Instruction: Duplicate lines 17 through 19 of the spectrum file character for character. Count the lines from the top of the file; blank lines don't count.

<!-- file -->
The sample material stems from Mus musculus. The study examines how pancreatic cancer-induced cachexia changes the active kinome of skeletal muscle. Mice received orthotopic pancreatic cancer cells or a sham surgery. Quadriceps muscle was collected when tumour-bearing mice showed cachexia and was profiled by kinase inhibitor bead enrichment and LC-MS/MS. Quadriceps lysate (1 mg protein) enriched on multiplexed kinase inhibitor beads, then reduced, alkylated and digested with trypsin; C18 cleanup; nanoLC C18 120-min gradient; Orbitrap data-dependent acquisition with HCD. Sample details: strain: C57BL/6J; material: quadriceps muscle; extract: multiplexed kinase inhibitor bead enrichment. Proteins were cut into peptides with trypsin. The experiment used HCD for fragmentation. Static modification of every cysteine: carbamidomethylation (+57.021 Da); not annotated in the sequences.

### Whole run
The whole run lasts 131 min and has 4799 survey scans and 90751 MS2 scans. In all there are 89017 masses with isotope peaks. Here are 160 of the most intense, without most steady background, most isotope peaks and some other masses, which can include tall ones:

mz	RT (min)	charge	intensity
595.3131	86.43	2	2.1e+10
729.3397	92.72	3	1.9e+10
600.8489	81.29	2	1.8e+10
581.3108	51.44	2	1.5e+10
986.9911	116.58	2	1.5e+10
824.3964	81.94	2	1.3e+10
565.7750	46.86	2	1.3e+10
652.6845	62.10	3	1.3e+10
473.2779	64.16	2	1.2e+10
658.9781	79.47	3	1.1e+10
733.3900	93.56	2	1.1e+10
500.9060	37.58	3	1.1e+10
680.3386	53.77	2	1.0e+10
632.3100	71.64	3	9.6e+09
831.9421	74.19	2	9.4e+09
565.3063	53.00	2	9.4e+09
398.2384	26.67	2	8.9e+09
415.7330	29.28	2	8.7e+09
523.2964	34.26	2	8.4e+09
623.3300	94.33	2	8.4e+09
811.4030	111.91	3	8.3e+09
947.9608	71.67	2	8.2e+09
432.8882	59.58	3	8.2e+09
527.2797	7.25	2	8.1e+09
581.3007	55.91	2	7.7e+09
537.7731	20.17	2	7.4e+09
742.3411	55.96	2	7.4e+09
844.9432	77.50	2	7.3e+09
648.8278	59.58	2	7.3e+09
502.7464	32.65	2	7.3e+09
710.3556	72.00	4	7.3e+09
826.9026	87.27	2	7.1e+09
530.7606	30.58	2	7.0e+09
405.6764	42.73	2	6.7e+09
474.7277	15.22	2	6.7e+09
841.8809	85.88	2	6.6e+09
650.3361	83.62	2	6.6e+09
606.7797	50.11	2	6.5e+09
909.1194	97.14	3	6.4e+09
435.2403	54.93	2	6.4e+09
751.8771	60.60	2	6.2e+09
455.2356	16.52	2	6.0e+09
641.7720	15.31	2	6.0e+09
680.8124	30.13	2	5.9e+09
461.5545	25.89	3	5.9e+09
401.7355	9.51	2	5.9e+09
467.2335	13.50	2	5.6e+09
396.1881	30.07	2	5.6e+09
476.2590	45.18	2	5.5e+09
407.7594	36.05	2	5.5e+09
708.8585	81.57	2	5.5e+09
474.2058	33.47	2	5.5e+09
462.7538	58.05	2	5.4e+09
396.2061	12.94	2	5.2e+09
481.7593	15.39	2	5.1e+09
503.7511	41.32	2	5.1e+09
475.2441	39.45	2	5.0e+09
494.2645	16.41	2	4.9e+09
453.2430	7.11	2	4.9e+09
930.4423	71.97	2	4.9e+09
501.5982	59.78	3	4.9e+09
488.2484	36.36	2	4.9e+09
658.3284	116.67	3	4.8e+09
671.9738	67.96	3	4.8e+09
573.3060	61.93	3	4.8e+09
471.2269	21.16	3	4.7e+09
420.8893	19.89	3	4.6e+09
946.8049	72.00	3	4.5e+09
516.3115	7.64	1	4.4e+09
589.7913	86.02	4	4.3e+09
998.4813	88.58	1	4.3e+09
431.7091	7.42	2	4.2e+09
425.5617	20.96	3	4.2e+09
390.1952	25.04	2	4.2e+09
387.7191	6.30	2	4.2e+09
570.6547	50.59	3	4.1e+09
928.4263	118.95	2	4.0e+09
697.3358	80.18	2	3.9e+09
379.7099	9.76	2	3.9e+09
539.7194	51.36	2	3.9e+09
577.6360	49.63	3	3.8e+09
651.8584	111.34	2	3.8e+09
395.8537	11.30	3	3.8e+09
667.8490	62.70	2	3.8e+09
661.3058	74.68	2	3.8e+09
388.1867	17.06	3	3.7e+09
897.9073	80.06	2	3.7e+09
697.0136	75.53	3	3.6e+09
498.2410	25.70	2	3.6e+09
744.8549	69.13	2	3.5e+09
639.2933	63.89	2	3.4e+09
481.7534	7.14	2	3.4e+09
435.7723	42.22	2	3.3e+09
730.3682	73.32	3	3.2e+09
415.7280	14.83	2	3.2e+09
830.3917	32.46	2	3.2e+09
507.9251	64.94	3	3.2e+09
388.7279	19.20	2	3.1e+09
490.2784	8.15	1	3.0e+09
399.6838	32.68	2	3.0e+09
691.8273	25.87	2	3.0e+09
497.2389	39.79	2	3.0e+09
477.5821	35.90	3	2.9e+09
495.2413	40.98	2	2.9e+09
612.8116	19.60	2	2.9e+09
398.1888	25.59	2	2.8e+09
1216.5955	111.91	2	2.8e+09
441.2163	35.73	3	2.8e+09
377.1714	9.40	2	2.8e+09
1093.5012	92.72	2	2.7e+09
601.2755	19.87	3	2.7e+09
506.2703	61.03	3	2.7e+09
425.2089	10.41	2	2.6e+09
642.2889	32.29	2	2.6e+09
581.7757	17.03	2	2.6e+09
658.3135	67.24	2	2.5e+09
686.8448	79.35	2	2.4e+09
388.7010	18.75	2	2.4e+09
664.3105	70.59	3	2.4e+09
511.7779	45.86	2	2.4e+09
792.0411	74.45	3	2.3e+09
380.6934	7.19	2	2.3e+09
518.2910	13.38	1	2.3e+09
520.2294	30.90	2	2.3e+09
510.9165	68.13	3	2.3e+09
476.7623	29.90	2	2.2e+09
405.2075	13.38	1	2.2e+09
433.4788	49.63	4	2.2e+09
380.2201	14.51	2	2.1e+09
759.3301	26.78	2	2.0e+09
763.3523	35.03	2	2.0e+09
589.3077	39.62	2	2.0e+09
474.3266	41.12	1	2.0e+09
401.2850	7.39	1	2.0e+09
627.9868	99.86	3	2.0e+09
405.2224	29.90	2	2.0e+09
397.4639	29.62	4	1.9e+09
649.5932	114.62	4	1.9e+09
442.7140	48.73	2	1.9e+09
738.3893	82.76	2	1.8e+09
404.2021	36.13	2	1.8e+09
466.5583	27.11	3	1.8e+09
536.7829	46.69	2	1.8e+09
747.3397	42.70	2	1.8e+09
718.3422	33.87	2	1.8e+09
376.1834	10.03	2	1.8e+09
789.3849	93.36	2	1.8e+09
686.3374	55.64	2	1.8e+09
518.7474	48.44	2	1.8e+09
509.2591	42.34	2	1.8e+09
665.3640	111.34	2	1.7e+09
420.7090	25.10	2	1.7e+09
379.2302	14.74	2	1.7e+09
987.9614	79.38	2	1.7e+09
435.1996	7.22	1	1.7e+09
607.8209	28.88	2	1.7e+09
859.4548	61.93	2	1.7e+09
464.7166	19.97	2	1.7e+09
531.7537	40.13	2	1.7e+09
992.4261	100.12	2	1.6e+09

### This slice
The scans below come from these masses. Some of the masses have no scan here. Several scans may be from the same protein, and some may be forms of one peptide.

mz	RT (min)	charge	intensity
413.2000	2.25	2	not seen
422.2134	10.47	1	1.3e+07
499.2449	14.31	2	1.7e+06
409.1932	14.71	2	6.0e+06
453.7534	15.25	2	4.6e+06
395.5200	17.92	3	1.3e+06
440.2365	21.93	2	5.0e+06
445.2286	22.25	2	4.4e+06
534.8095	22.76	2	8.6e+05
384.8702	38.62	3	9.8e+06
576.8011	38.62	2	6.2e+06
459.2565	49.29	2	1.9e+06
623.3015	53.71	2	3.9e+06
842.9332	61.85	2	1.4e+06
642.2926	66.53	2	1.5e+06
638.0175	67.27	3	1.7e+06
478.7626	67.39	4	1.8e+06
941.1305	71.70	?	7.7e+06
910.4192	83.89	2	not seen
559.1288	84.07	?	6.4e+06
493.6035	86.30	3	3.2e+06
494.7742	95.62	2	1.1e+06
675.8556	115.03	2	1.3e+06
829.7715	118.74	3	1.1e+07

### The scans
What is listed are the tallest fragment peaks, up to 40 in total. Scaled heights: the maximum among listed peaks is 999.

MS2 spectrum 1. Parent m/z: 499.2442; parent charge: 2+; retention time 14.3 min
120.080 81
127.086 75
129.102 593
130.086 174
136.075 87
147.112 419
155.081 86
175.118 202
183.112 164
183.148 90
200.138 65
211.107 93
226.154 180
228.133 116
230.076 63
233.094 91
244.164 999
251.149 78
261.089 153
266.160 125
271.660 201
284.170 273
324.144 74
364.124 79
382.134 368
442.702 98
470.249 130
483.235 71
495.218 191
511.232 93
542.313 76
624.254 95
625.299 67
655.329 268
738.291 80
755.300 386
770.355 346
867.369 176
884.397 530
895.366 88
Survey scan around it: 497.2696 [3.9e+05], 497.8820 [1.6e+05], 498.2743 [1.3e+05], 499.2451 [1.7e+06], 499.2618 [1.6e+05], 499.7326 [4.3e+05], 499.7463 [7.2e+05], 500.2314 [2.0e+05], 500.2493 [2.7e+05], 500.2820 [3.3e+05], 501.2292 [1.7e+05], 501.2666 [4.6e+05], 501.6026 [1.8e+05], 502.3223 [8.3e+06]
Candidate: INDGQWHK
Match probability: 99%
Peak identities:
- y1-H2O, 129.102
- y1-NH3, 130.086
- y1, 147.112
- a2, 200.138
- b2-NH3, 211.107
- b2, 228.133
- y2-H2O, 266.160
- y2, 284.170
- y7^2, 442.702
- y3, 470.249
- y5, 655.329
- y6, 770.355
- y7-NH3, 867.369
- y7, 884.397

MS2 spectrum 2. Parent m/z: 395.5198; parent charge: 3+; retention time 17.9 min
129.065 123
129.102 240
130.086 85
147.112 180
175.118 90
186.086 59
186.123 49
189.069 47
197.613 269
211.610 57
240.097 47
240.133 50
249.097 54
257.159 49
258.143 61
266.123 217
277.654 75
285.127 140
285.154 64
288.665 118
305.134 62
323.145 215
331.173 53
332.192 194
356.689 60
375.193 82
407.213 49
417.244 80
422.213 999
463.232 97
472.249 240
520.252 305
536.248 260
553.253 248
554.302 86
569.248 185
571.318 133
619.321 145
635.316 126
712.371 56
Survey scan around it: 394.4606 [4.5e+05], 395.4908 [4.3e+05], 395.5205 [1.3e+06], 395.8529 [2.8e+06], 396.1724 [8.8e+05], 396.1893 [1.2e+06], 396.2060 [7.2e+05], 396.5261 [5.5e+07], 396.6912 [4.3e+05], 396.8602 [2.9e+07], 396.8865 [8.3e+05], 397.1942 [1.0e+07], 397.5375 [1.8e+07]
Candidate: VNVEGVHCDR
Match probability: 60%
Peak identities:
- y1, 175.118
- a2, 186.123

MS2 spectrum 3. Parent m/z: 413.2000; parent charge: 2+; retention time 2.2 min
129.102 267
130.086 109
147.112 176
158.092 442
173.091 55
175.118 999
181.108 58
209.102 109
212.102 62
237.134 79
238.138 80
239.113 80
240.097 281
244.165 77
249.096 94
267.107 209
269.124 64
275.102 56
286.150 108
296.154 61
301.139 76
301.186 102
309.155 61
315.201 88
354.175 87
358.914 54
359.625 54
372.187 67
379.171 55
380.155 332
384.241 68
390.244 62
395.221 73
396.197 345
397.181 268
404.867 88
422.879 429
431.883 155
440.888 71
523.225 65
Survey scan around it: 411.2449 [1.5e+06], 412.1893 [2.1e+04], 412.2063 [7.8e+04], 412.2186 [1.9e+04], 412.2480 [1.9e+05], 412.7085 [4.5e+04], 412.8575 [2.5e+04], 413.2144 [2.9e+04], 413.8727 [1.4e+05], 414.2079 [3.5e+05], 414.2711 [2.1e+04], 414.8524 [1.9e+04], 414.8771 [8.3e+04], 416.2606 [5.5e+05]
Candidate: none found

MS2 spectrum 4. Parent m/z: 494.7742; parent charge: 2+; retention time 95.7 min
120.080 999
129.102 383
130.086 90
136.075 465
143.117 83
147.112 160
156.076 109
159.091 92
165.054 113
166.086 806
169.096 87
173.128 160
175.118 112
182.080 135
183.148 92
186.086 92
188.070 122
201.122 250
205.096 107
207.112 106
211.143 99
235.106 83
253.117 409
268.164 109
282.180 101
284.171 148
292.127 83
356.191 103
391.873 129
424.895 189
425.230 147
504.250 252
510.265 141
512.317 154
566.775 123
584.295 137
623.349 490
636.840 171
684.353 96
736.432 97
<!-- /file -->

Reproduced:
680.3386	53.77	2	1.0e+10
632.3100	71.64	3	9.6e+09
831.9421	74.19	2	9.4e+09